Using your device for the first time

by Thomas Rutter

Just brought home your first Android device and can't even figure out the basics? This guide is for complete newbies who, for one reason or another, find themselves with a new Android phone or tablet.

Assembling the device

Battery

Every device will be designed a little bit differently. Some devices have a built-in battery that is not removable, so you won't need to insert any battery. Other devices will have a separate battery that you may need to insert into the device before you can use it. If so, the device will need to be opened to reveal the battery slot - usually by prying open a back cover with a fingernail. Proceed gently, and follow the manufacturer's instructions if they came in the packaging.

Most batteries should already have a small, low charge when they are first purchased but this small charge won't last very long. It is recommended that you charge your device prior to (or during) first use. Some devices may not allow you to turn them on until you have charged the battery more fully.

SIM card

To make phone calls and use cellular data you need a SIM card from a phone provider. Some tablets that are "Wifi only" tablets will not accept a SIM card.

Again, the procedure for installing the SIM card into the device will vary by manufacturer. Follow the manufacturer's instructions if they came in the packaging. If you bought the phone from a physical store, they may have already installed the SIM card for you.

There are multiple sizes of SIM card including "standard SIM" and "Micro-SIM", with the latter becoming more popular on newer devices. You need to use the correct size for your device. Your phone provider will be able to swap your SIM size for you or convert your existing SIM if it is one that can be trimmed to the smaller size.

Charging the battery

The battery is charged with the supplied charger and cord. You may be able to charge the device by plugging the cord into a USB port on a computer, but doing this will either charge the battery more slowly or in some cases (such as with tablet devices) not at all. The mains plug (wall wart) charger supplied with the device will allow the fastest charge.

A common myth is that the battery should always be fully discharged before re-charging. This is actually bad for the battery - it should be charged when-ever it is convenient, and running it down to fully empty should be avoided unless it's done rarely and not left discharged for long.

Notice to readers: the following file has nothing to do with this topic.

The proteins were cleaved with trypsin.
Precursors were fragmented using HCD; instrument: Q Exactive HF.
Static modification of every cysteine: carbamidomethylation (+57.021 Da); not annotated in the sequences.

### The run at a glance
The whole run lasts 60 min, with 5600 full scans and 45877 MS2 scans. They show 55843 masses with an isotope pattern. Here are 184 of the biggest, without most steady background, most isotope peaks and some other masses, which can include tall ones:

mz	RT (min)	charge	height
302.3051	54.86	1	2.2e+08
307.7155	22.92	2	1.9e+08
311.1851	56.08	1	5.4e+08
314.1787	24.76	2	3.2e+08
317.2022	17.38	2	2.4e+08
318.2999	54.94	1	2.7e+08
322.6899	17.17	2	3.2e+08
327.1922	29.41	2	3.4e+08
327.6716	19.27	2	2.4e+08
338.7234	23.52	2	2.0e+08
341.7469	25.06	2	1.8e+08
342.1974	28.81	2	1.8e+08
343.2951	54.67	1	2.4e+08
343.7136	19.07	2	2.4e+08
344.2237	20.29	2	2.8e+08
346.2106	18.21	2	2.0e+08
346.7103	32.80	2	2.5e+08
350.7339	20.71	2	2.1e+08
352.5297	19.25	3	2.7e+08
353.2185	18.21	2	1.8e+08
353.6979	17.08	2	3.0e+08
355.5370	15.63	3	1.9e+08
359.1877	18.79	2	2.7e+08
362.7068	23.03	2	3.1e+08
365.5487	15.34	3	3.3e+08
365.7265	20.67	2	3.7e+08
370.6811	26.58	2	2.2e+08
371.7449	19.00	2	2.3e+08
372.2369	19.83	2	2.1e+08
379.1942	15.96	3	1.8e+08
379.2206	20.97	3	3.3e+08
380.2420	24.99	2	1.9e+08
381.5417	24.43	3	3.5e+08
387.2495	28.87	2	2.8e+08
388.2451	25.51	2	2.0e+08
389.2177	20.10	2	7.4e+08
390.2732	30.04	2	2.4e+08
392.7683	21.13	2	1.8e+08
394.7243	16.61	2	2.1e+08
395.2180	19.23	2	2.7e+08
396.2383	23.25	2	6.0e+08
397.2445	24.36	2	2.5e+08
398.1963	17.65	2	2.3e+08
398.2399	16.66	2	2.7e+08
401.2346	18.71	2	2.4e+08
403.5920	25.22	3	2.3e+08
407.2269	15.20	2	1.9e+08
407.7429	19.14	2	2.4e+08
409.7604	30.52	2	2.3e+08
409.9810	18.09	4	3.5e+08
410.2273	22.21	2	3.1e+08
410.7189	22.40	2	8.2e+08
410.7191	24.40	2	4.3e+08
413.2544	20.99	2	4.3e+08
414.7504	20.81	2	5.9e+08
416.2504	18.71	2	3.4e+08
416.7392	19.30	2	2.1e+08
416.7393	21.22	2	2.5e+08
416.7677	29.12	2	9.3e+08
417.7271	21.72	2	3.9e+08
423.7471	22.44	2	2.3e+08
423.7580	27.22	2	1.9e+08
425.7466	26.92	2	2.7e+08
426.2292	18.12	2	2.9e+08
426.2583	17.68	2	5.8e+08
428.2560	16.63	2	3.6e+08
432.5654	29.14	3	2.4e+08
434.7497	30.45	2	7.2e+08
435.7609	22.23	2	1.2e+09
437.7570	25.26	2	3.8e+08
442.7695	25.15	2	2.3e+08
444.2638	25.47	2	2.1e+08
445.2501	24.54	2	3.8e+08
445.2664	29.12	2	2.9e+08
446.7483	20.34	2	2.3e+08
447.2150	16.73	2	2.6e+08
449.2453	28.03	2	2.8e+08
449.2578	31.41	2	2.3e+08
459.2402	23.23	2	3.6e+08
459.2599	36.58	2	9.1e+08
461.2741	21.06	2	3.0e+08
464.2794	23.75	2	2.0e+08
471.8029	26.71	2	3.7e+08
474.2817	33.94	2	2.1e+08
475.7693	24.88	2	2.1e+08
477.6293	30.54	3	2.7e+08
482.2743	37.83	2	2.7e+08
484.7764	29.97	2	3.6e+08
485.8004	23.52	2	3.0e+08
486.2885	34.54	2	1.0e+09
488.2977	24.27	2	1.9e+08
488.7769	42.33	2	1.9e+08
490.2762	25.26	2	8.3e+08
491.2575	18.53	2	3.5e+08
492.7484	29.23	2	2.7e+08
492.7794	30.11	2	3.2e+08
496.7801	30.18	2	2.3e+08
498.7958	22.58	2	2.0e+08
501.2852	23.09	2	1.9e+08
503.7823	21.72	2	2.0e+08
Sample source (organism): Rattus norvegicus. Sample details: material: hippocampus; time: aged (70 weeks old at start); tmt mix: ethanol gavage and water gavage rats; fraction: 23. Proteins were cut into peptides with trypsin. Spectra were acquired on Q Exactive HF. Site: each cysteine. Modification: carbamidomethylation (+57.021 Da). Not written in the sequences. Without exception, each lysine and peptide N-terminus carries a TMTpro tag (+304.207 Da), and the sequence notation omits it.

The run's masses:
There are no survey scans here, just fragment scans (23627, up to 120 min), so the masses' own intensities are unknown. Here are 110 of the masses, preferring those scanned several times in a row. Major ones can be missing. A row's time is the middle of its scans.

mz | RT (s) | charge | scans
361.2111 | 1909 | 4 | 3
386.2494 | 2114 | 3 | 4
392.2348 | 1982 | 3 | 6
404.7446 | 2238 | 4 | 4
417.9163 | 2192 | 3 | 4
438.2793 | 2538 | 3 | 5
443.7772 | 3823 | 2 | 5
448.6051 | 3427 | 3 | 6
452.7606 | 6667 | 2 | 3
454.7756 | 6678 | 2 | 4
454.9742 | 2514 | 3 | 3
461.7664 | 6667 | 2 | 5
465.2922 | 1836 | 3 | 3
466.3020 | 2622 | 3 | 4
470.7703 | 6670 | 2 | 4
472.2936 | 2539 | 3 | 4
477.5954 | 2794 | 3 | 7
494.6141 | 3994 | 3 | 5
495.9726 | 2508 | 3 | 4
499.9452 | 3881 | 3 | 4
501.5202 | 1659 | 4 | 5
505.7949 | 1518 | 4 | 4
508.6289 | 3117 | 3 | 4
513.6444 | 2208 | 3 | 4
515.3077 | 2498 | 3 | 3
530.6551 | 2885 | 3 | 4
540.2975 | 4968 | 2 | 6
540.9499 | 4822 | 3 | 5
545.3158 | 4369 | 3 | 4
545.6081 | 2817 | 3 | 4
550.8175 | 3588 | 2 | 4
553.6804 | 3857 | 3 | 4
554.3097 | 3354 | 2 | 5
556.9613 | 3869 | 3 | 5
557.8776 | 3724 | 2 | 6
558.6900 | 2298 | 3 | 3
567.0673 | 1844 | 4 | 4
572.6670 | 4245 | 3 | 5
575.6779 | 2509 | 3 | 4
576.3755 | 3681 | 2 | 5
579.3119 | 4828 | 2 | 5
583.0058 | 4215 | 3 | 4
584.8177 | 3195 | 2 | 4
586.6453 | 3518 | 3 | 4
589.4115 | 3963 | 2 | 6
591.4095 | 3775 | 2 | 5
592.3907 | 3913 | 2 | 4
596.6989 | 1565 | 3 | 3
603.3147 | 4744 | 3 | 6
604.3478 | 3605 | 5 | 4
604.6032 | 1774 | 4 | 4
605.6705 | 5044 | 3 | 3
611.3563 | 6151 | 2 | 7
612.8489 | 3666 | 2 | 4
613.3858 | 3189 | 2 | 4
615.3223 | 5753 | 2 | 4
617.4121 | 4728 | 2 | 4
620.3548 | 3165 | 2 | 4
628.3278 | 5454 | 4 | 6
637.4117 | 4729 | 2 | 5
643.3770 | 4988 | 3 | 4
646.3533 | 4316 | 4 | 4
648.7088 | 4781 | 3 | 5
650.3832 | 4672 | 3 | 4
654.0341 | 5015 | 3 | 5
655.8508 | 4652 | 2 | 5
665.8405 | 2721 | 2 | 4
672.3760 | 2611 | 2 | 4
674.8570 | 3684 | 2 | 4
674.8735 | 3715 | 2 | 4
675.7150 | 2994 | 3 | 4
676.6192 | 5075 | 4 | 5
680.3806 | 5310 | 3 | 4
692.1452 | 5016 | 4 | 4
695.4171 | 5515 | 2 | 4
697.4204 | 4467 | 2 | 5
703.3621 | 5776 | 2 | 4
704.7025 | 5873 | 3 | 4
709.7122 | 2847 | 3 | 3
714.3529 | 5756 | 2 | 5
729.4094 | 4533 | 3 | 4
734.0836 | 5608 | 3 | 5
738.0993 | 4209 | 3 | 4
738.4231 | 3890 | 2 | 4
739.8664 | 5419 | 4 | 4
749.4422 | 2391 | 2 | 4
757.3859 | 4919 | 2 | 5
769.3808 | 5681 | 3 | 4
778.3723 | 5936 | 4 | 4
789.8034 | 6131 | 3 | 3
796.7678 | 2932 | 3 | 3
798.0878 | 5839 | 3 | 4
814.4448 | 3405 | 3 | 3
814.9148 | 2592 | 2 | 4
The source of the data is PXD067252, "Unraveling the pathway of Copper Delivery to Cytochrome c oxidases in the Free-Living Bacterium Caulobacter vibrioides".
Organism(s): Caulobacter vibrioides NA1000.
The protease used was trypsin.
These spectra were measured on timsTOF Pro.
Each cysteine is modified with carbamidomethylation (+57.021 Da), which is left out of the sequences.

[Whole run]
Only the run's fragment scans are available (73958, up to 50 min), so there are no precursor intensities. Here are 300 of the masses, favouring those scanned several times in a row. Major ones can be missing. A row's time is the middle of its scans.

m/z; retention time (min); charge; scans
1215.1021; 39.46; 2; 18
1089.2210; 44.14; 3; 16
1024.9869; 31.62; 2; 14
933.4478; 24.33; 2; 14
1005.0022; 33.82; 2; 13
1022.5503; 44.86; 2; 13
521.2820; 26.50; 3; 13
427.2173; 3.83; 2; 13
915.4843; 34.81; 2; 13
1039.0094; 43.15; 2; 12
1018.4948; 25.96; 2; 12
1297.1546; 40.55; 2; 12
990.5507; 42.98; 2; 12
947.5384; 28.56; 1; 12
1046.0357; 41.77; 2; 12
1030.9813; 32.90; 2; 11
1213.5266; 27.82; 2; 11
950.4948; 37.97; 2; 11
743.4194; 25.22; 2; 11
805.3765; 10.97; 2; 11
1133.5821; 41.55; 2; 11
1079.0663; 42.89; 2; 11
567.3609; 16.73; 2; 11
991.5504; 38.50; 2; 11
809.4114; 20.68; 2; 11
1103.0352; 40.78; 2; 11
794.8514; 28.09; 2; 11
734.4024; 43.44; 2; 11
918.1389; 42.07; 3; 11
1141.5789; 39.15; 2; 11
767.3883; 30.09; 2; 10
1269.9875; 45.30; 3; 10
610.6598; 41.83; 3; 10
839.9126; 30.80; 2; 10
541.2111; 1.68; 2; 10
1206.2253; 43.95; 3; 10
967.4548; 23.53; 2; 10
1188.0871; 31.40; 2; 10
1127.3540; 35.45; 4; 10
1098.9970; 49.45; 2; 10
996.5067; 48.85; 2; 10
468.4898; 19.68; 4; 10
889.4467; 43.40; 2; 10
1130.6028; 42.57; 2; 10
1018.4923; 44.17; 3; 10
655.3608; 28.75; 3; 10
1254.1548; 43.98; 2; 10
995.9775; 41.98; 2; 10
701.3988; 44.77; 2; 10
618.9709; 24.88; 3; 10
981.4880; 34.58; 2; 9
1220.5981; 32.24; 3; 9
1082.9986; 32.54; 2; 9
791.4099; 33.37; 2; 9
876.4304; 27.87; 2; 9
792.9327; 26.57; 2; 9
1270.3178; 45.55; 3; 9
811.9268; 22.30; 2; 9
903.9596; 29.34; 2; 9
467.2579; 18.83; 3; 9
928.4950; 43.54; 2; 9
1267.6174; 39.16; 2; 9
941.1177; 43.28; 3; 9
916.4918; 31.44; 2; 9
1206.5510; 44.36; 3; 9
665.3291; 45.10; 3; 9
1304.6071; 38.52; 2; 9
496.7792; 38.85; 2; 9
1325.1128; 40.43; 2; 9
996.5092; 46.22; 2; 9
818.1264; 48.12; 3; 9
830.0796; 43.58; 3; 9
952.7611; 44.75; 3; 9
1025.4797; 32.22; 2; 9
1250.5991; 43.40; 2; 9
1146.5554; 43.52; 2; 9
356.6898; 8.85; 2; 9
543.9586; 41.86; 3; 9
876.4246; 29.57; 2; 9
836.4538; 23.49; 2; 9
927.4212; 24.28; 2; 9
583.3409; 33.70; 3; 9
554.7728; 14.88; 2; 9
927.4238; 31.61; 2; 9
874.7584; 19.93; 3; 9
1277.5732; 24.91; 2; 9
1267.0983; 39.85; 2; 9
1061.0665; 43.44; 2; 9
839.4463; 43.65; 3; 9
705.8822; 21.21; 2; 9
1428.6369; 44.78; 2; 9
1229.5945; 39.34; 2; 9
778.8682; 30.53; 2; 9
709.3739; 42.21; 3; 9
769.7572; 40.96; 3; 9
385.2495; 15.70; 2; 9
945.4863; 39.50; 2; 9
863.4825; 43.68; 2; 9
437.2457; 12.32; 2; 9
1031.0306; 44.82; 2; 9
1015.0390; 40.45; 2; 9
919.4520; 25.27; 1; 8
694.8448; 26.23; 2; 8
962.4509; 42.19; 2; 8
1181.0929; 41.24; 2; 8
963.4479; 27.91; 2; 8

Turning the device on

Your phone or tablet will have a power button somewhere, most likely on the top or side of the device.

Hold the power button down for a few seconds - up to 5 seconds - and release the button. The device should turn on.

Usually, you leave the device on all the time.

The difference between turning the device off and sleep mode

Sleep mode is when the device's power remains on, but its screen is off and it uses low power. During sleep mode, the device is still able to receive phone calls and messages, and some apps may be able to perform background tasks such as checking email or playing music.

Modern smartphones are designed to be "always on" and just to use sleep mode when not in use. In sleep mode, your device should have a relatively long battery life of over 24 hours and possibly multiple days, though the battery will last a lost less time than this if you bring it out of sleep mode a lot.

Putting your device to sleep

If the device's screen is on, touching the power button on the device briefly should put it to sleep.

Your device will also go into sleep mode if it's not used within a certain time. The time can vary been a few seconds, and multiple minutes, and can be adjusted in the settings.

Waking your device up from sleep

If the device's screen is off, touching the power button on the device briefly should wake it up.

After waking up, you may be required to perform an unlock procedure. The most common type of unlock procedure is simply a swipe-to-unlock action.

To perform a swipe-to-unlock action, locate the button or icon on the screen to unlock the device. Touch your finger onto this icon or button, and without removing your finger from the screen, swipe your finger across the screen to the side. Then release your finger.

Advertisements
Advertisements

More in Android guides

A summary of the basic differences between Android phones or tablets compared to …
A simple guide to the right way to care for your smartphone or tablet's battery.